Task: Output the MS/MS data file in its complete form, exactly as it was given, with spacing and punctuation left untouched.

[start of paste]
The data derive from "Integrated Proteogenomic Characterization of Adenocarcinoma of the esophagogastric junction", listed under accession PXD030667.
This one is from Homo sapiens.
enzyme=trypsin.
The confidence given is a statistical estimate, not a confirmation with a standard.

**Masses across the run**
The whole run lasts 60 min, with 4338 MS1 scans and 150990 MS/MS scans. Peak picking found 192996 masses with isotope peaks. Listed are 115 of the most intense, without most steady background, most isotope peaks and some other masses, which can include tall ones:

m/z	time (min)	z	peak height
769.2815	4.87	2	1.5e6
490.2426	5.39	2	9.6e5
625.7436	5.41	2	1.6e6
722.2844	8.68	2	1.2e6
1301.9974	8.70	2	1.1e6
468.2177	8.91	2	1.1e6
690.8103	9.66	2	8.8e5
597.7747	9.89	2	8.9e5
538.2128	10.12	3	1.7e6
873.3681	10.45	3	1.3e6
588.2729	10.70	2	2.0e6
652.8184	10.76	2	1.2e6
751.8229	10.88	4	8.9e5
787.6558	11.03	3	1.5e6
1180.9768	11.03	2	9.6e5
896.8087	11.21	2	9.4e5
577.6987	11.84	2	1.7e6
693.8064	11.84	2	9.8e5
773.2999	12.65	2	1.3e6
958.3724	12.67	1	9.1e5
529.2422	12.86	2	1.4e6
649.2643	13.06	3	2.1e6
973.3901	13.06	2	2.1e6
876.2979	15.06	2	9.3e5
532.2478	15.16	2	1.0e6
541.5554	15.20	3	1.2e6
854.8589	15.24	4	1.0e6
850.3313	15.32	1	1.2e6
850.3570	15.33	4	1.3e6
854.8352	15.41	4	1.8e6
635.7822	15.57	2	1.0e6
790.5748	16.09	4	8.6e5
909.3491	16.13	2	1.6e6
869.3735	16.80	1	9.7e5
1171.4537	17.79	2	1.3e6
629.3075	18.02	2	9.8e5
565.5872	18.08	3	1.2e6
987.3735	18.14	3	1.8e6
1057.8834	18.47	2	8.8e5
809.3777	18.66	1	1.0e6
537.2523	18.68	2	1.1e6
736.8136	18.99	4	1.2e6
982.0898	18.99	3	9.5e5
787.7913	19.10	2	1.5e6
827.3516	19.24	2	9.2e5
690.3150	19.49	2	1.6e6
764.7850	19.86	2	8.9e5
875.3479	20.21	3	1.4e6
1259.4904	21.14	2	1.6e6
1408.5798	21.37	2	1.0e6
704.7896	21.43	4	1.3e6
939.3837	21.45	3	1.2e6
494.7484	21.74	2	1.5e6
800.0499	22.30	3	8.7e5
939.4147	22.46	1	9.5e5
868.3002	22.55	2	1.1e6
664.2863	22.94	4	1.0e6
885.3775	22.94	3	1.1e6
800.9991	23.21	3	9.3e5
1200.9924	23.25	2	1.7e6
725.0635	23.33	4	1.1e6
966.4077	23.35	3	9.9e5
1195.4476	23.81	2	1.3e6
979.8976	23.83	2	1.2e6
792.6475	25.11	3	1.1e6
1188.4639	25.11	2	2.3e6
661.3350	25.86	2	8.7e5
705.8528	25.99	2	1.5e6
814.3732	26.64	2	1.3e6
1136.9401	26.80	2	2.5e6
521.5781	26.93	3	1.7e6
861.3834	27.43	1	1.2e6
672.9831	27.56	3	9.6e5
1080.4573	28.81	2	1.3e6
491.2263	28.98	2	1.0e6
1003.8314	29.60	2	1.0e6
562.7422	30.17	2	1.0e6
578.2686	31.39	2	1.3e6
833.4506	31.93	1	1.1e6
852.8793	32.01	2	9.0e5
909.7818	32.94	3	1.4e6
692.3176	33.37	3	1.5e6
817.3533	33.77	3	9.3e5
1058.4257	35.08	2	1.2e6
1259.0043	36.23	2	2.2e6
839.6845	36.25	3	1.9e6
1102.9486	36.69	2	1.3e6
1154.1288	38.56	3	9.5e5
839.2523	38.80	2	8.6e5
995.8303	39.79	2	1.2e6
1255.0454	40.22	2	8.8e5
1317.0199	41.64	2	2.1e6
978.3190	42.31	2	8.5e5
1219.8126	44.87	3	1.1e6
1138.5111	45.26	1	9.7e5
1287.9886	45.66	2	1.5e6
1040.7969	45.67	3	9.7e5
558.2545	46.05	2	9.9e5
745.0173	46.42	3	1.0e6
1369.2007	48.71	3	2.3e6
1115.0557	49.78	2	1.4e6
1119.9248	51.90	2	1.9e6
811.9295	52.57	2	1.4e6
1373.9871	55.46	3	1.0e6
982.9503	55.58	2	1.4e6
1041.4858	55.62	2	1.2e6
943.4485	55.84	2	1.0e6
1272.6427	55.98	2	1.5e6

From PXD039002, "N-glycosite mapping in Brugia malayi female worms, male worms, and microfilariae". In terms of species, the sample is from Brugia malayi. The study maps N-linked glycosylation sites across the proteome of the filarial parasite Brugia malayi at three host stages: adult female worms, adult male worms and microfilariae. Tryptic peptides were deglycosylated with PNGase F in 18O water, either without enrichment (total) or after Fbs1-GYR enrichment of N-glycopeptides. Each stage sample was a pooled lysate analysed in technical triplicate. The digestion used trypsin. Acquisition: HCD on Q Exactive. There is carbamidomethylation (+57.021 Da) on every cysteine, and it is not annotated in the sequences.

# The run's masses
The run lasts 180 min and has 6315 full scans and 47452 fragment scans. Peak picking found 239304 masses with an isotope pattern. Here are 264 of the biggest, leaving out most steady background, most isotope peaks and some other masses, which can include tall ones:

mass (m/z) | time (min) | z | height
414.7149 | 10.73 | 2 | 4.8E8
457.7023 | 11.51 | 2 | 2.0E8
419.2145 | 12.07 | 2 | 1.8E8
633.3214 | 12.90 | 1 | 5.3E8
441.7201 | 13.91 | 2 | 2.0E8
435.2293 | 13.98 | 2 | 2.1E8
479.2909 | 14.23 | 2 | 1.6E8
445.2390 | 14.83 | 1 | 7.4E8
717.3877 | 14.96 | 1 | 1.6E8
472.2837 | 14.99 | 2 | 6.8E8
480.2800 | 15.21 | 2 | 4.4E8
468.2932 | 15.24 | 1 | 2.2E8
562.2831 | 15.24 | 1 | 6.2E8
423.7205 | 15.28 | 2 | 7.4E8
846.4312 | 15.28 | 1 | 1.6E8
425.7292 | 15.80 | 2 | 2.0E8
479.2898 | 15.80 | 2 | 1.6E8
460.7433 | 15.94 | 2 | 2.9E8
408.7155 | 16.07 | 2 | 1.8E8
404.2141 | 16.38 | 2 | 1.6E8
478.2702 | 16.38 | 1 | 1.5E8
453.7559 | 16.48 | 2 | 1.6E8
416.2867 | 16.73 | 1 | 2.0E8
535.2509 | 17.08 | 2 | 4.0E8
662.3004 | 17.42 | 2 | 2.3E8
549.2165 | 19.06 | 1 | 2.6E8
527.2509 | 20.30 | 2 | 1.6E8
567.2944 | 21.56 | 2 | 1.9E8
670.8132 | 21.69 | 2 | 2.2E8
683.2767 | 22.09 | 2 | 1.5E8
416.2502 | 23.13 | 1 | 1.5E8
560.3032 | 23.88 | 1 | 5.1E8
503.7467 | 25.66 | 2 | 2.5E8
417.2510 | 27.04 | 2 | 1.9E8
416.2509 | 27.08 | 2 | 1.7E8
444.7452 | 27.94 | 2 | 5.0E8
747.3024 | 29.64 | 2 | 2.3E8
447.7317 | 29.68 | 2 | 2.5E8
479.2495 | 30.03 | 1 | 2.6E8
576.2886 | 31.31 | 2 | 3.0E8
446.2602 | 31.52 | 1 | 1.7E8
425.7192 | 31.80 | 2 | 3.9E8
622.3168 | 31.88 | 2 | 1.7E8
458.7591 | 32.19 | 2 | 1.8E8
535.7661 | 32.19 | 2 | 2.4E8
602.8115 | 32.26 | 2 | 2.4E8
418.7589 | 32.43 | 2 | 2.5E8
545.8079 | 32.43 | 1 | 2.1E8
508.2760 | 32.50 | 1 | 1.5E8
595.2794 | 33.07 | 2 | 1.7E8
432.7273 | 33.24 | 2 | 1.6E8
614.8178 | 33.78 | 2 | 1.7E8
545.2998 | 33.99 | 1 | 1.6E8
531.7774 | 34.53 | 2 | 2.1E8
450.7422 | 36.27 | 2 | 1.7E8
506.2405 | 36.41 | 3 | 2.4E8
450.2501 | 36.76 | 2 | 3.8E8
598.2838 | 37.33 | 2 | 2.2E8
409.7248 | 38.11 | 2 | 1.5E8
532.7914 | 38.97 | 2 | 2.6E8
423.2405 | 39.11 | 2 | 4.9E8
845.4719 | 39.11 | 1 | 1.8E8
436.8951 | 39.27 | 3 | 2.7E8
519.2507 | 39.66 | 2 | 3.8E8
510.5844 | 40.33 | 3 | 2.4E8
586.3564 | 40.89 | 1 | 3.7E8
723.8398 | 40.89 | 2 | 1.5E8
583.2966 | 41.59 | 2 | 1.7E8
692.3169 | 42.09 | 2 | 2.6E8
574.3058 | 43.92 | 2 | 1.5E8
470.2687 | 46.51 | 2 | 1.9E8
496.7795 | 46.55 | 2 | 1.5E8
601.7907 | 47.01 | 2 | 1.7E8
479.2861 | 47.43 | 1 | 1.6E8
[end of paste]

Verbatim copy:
The data derive from "Integrated Proteogenomic Characterization of Adenocarcinoma of the esophagogastric junction", listed under accession PXD030667.
This one is from Homo sapiens.
enzyme=trypsin.
The confidence given is a statistical estimate, not a confirmation with a standard.

**Masses across the run**
The whole run lasts 60 min, with 4338 MS1 scans and 150990 MS/MS scans. Peak picking found 192996 masses with isotope peaks. Listed are 115 of the most intense, without most steady background, most isotope peaks and some other masses, which can include tall ones:

m/z	time (min)	z	peak height
769.2815	4.87	2	1.5e6
490.2426	5.39	2	9.6e5
625.7436	5.41	2	1.6e6
722.2844	8.68	2	1.2e6
1301.9974	8.70	2	1.1e6
468.2177	8.91	2	1.1e6
690.8103	9.66	2	8.8e5
597.7747	9.89	2	8.9e5
538.2128	10.12	3	1.7e6
873.3681	10.45	3	1.3e6
588.2729	10.70	2	2.0e6
652.8184	10.76	2	1.2e6
751.8229	10.88	4	8.9e5
787.6558	11.03	3	1.5e6
1180.9768	11.03	2	9.6e5
896.8087	11.21	2	9.4e5
577.6987	11.84	2	1.7e6
693.8064	11.84	2	9.8e5
773.2999	12.65	2	1.3e6
958.3724	12.67	1	9.1e5
529.2422	12.86	2	1.4e6
649.2643	13.06	3	2.1e6
973.3901	13.06	2	2.1e6
876.2979	15.06	2	9.3e5
532.2478	15.16	2	1.0e6
541.5554	15.20	3	1.2e6
854.8589	15.24	4	1.0e6
850.3313	15.32	1	1.2e6
850.3570	15.33	4	1.3e6
854.8352	15.41	4	1.8e6
635.7822	15.57	2	1.0e6
790.5748	16.09	4	8.6e5
909.3491	16.13	2	1.6e6
869.3735	16.80	1	9.7e5
1171.4537	17.79	2	1.3e6
629.3075	18.02	2	9.8e5
565.5872	18.08	3	1.2e6
987.3735	18.14	3	1.8e6
1057.8834	18.47	2	8.8e5
809.3777	18.66	1	1.0e6
537.2523	18.68	2	1.1e6
736.8136	18.99	4	1.2e6
982.0898	18.99	3	9.5e5
787.7913	19.10	2	1.5e6
827.3516	19.24	2	9.2e5
690.3150	19.49	2	1.6e6
764.7850	19.86	2	8.9e5
875.3479	20.21	3	1.4e6
1259.4904	21.14	2	1.6e6
1408.5798	21.37	2	1.0e6
704.7896	21.43	4	1.3e6
939.3837	21.45	3	1.2e6
494.7484	21.74	2	1.5e6
800.0499	22.30	3	8.7e5
939.4147	22.46	1	9.5e5
868.3002	22.55	2	1.1e6
664.2863	22.94	4	1.0e6
885.3775	22.94	3	1.1e6
800.9991	23.21	3	9.3e5
1200.9924	23.25	2	1.7e6
725.0635	23.33	4	1.1e6
966.4077	23.35	3	9.9e5
1195.4476	23.81	2	1.3e6
979.8976	23.83	2	1.2e6
792.6475	25.11	3	1.1e6
1188.4639	25.11	2	2.3e6
661.3350	25.86	2	8.7e5
705.8528	25.99	2	1.5e6
814.3732	26.64	2	1.3e6
1136.9401	26.80	2	2.5e6
521.5781	26.93	3	1.7e6
861.3834	27.43	1	1.2e6
672.9831	27.56	3	9.6e5
1080.4573	28.81	2	1.3e6
491.2263	28.98	2	1.0e6
1003.8314	29.60	2	1.0e6
562.7422	30.17	2	1.0e6
578.2686	31.39	2	1.3e6
833.4506	31.93	1	1.1e6
852.8793	32.01	2	9.0e5
909.7818	32.94	3	1.4e6
692.3176	33.37	3	1.5e6
817.3533	33.77	3	9.3e5
1058.4257	35.08	2	1.2e6
1259.0043	36.23	2	2.2e6
839.6845	36.25	3	1.9e6
1102.9486	36.69	2	1.3e6
1154.1288	38.56	3	9.5e5
839.2523	38.80	2	8.6e5
995.8303	39.79	2	1.2e6
1255.0454	40.22	2	8.8e5
1317.0199	41.64	2	2.1e6
978.3190	42.31	2	8.5e5
1219.8126	44.87	3	1.1e6
1138.5111	45.26	1	9.7e5
1287.9886	45.66	2	1.5e6
1040.7969	45.67	3	9.7e5
558.2545	46.05	2	9.9e5
745.0173	46.42	3	1.0e6
1369.2007	48.71	3	2.3e6
1115.0557	49.78	2	1.4e6
1119.9248	51.90	2	1.9e6
811.9295	52.57	2	1.4e6
1373.9871	55.46	3	1.0e6
982.9503	55.58	2	1.4e6
1041.4858	55.62	2	1.2e6
943.4485	55.84	2	1.0e6
1272.6427	55.98	2	1.5e6

From PXD039002, "N-glycosite mapping in Brugia malayi female worms, male worms, and microfilariae". In terms of species, the sample is from Brugia malayi. The study maps N-linked glycosylation sites across the proteome of the filarial parasite Brugia malayi at three host stages: adult female worms, adult male worms and microfilariae. Tryptic peptides were deglycosylated with PNGase F in 18O water, either without enrichment (total) or after Fbs1-GYR enrichment of N-glycopeptides. Each stage sample was a pooled lysate analysed in technical triplicate. The digestion used trypsin. Acquisition: HCD on Q Exactive. There is carbamidomethylation (+57.021 Da) on every cysteine, and it is not annotated in the sequences.

# The run's masses
The run lasts 180 min and has 6315 full scans and 47452 fragment scans. Peak picking found 239304 masses with an isotope pattern. Here are 264 of the biggest, leaving out most steady background, most isotope peaks and some other masses, which can include tall ones:

mass (m/z) | time (min) | z | height
414.7149 | 10.73 | 2 | 4.8E8
457.7023 | 11.51 | 2 | 2.0E8
419.2145 | 12.07 | 2 | 1.8E8
633.3214 | 12.90 | 1 | 5.3E8
441.7201 | 13.91 | 2 | 2.0E8
435.2293 | 13.98 | 2 | 2.1E8
479.2909 | 14.23 | 2 | 1.6E8
445.2390 | 14.83 | 1 | 7.4E8
717.3877 | 14.96 | 1 | 1.6E8
472.2837 | 14.99 | 2 | 6.8E8
480.2800 | 15.21 | 2 | 4.4E8
468.2932 | 15.24 | 1 | 2.2E8
562.2831 | 15.24 | 1 | 6.2E8
423.7205 | 15.28 | 2 | 7.4E8
846.4312 | 15.28 | 1 | 1.6E8
425.7292 | 15.80 | 2 | 2.0E8
479.2898 | 15.80 | 2 | 1.6E8
460.7433 | 15.94 | 2 | 2.9E8
408.7155 | 16.07 | 2 | 1.8E8
404.2141 | 16.38 | 2 | 1.6E8
478.2702 | 16.38 | 1 | 1.5E8
453.7559 | 16.48 | 2 | 1.6E8
416.2867 | 16.73 | 1 | 2.0E8
535.2509 | 17.08 | 2 | 4.0E8
662.3004 | 17.42 | 2 | 2.3E8
549.2165 | 19.06 | 1 | 2.6E8
527.2509 | 20.30 | 2 | 1.6E8
567.2944 | 21.56 | 2 | 1.9E8
670.8132 | 21.69 | 2 | 2.2E8
683.2767 | 22.09 | 2 | 1.5E8
416.2502 | 23.13 | 1 | 1.5E8
560.3032 | 23.88 | 1 | 5.1E8
503.7467 | 25.66 | 2 | 2.5E8
417.2510 | 27.04 | 2 | 1.9E8
416.2509 | 27.08 | 2 | 1.7E8
444.7452 | 27.94 | 2 | 5.0E8
747.3024 | 29.64 | 2 | 2.3E8
447.7317 | 29.68 | 2 | 2.5E8
479.2495 | 30.03 | 1 | 2.6E8
576.2886 | 31.31 | 2 | 3.0E8
446.2602 | 31.52 | 1 | 1.7E8
425.7192 | 31.80 | 2 | 3.9E8
622.3168 | 31.88 | 2 | 1.7E8
458.7591 | 32.19 | 2 | 1.8E8
535.7661 | 32.19 | 2 | 2.4E8
602.8115 | 32.26 | 2 | 2.4E8
418.7589 | 32.43 | 2 | 2.5E8
545.8079 | 32.43 | 1 | 2.1E8
508.2760 | 32.50 | 1 | 1.5E8
595.2794 | 33.07 | 2 | 1.7E8
432.7273 | 33.24 | 2 | 1.6E8
614.8178 | 33.78 | 2 | 1.7E8
545.2998 | 33.99 | 1 | 1.6E8
531.7774 | 34.53 | 2 | 2.1E8
450.7422 | 36.27 | 2 | 1.7E8
506.2405 | 36.41 | 3 | 2.4E8
450.2501 | 36.76 | 2 | 3.8E8
598.2838 | 37.33 | 2 | 2.2E8
409.7248 | 38.11 | 2 | 1.5E8
532.7914 | 38.97 | 2 | 2.6E8
423.2405 | 39.11 | 2 | 4.9E8
845.4719 | 39.11 | 1 | 1.8E8
436.8951 | 39.27 | 3 | 2.7E8
519.2507 | 39.66 | 2 | 3.8E8
510.5844 | 40.33 | 3 | 2.4E8
586.3564 | 40.89 | 1 | 3.7E8
723.8398 | 40.89 | 2 | 1.5E8
583.2966 | 41.59 | 2 | 1.7E8
692.3169 | 42.09 | 2 | 2.6E8
574.3058 | 43.92 | 2 | 1.5E8
470.2687 | 46.51 | 2 | 1.9E8
496.7795 | 46.55 | 2 | 1.5E8
601.7907 | 47.01 | 2 | 1.7E8
479.2861 | 47.43 | 1 | 1.6E8